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Familial idiopathic hypercalciuria, transmitted as an autosomal dominant trait, may explain clustering of kidney stones among members of certain families, say researchers at Michael Reese Hospital and Medical Center, Chicago.In this genetic condition, says Fredric L. Coe, MD, there "seems to be an enzyme in the intestines that permits too much calcium to be absorbed from digested food." This oxalic acid (an insoluble crystal) calcium tends to accumulate in the kidney or ureter, eventually forming a stone.Coe and colleagues found that 26 of 73 relatives (of nine patients with kidney stones and unusually high calcium concentrations in their urine) had hypercalciuria also. This condition was distributed equally among the sexes, was present in both older and younger persons, but tended to result in kidney stones chiefly among older relatives; that is, those with an average age of 49 years. All 26 persons are first degree relatives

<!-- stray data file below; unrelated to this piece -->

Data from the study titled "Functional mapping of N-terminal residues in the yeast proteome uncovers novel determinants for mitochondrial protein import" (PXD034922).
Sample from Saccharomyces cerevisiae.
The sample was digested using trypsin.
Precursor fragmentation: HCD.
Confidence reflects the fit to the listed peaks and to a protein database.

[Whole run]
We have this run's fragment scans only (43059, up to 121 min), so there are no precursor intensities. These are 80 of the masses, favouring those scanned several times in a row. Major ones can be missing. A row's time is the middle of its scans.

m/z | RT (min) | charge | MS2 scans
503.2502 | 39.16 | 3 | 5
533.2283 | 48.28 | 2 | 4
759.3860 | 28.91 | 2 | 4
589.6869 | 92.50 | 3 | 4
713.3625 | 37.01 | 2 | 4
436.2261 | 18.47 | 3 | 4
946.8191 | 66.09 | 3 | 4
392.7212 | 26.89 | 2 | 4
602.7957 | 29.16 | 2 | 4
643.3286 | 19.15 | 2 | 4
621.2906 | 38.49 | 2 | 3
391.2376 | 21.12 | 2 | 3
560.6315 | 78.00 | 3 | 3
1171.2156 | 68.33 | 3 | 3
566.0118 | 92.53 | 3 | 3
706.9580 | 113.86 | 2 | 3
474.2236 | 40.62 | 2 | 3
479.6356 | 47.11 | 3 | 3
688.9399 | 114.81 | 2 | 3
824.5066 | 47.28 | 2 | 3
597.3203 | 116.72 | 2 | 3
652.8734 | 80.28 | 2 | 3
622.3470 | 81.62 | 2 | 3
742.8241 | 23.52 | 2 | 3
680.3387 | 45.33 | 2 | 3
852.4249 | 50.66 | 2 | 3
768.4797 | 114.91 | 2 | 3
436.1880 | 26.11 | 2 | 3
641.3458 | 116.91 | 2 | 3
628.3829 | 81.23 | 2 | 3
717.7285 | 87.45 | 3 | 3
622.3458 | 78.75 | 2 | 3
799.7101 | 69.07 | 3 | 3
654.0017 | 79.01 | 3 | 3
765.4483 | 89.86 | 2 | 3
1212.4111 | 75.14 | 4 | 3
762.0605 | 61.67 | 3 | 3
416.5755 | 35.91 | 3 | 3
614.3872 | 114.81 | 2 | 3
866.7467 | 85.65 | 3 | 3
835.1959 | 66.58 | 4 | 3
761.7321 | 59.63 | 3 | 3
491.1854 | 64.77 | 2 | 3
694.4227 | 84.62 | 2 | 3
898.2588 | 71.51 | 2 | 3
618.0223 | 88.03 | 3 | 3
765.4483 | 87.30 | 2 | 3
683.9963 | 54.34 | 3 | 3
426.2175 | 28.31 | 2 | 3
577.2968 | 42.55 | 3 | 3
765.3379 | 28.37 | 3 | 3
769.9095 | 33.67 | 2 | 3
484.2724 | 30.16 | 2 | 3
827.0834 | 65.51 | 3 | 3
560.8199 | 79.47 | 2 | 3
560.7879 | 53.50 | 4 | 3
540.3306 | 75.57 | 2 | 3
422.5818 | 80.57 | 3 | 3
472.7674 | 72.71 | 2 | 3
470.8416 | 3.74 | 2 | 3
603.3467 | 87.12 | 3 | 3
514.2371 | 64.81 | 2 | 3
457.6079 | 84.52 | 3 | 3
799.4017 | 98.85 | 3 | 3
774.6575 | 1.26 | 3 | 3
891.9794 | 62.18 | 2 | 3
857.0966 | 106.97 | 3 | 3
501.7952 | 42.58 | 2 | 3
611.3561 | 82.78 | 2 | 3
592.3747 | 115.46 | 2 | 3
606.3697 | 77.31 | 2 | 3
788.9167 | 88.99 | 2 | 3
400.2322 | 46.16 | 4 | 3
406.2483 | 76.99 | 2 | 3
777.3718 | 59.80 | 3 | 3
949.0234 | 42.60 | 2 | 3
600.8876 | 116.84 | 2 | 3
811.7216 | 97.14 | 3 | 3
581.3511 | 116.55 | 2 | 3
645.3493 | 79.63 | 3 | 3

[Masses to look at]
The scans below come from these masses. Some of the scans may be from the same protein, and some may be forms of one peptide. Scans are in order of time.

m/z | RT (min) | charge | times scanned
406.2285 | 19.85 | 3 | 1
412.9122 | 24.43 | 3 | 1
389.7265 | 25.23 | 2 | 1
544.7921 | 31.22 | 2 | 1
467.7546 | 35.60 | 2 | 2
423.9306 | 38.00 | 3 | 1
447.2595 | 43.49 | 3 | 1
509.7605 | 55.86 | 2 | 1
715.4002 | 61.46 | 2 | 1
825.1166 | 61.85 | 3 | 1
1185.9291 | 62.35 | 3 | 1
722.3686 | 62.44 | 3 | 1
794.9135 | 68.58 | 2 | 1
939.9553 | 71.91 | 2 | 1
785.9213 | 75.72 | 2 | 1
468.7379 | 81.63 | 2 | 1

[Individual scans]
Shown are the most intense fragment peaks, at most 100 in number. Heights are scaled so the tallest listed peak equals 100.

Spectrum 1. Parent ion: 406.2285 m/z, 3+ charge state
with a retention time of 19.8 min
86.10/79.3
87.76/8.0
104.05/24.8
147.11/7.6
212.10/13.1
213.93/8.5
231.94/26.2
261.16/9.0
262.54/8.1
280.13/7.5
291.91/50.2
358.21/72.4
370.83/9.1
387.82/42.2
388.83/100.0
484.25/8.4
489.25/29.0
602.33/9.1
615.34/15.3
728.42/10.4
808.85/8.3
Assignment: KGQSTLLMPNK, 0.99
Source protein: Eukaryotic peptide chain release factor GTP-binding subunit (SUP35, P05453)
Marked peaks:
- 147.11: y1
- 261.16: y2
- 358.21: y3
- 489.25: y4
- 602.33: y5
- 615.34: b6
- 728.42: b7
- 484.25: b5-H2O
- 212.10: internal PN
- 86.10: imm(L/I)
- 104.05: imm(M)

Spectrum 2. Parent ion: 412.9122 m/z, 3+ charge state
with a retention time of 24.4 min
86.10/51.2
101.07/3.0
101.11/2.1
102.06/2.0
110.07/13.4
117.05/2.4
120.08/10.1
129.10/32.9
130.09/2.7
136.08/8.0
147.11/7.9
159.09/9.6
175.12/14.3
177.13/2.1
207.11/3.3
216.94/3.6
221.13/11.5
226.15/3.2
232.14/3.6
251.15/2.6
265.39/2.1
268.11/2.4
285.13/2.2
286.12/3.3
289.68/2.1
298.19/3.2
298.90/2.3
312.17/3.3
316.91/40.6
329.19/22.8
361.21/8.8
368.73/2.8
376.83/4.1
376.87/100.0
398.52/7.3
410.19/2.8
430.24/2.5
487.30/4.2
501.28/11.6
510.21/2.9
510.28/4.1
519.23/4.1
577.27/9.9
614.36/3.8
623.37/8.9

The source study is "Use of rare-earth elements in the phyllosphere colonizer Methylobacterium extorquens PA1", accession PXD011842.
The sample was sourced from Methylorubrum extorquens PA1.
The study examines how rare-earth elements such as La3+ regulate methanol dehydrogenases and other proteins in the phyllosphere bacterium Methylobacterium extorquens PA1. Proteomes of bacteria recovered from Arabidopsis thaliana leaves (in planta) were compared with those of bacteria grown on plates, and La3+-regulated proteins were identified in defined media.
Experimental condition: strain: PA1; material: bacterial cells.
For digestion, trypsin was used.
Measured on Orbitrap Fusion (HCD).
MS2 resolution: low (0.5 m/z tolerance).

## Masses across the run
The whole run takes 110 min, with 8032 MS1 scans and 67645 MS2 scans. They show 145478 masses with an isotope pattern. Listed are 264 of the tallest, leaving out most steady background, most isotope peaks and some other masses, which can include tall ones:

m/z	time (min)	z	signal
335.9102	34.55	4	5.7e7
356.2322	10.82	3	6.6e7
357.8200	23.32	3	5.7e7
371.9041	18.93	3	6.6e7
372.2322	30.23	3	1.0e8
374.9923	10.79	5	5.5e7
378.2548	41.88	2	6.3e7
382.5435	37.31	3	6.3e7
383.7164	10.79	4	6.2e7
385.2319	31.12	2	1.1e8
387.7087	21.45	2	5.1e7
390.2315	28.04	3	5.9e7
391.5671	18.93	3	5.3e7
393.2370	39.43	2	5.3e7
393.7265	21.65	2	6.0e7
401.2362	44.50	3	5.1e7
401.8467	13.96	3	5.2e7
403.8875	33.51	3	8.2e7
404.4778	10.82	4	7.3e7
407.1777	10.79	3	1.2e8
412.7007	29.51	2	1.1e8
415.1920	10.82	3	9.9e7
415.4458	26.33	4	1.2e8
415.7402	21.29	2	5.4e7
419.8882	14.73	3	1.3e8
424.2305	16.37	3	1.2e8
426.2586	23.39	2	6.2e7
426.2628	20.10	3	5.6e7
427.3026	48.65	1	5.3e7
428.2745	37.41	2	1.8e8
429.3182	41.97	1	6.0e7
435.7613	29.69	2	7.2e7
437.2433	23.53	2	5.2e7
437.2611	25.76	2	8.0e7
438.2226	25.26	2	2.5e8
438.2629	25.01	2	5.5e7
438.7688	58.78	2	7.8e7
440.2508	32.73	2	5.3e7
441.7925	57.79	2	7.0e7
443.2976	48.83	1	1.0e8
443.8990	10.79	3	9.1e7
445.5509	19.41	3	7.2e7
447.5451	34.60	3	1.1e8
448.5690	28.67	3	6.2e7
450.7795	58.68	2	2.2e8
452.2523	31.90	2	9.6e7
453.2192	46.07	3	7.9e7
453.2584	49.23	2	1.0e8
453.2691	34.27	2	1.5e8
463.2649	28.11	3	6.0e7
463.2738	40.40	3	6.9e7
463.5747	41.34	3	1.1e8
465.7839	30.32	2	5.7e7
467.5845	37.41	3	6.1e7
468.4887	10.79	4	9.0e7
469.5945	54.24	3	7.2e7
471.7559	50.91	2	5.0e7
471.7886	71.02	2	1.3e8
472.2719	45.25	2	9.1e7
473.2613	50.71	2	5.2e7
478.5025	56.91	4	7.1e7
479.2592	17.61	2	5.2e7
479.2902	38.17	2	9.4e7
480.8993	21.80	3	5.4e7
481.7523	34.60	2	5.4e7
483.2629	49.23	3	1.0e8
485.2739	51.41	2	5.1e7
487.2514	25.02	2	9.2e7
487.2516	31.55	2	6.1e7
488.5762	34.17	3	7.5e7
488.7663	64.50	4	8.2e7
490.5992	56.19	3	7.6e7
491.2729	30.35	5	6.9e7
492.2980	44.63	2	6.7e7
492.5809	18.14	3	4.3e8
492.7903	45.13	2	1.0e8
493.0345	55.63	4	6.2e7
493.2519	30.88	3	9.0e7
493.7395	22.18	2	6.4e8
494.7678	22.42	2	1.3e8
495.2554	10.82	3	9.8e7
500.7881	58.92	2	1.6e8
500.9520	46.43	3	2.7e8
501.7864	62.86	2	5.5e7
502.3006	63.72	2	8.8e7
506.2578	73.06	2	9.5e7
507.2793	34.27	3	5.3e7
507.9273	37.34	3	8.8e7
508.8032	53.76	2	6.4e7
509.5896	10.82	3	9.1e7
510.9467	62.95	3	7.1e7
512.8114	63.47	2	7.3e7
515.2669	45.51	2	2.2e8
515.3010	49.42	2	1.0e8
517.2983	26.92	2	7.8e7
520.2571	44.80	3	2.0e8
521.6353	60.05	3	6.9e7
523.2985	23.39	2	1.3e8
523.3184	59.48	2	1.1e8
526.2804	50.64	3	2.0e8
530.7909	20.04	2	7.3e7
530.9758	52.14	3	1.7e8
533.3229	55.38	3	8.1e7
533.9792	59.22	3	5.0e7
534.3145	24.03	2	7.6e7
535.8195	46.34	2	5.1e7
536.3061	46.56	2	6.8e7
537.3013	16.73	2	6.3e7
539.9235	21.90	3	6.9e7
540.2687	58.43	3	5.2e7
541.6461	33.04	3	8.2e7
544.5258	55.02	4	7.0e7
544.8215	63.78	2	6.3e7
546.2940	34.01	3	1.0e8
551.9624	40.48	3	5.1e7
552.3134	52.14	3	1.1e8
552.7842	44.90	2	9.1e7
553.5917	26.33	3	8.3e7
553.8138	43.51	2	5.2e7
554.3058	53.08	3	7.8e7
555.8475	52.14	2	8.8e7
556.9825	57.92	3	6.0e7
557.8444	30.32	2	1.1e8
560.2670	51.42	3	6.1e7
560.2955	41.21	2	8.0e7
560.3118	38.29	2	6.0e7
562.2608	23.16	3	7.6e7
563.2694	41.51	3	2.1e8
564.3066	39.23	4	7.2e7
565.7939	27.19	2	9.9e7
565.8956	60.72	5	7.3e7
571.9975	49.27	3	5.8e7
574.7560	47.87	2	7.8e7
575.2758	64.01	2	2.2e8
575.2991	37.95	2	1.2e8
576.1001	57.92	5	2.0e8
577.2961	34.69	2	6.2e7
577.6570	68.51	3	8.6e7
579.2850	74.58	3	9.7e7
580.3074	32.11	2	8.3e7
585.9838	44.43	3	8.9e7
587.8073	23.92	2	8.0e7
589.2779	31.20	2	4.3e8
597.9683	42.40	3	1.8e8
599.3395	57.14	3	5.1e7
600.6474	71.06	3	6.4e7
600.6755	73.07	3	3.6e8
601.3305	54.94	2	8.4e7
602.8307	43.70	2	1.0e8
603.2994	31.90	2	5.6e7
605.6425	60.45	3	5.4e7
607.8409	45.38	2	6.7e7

Primary Care Medicine. Arch Intern Med. 1979;139(5):503–505. doi:10.1001/archinte.1979.03630420001001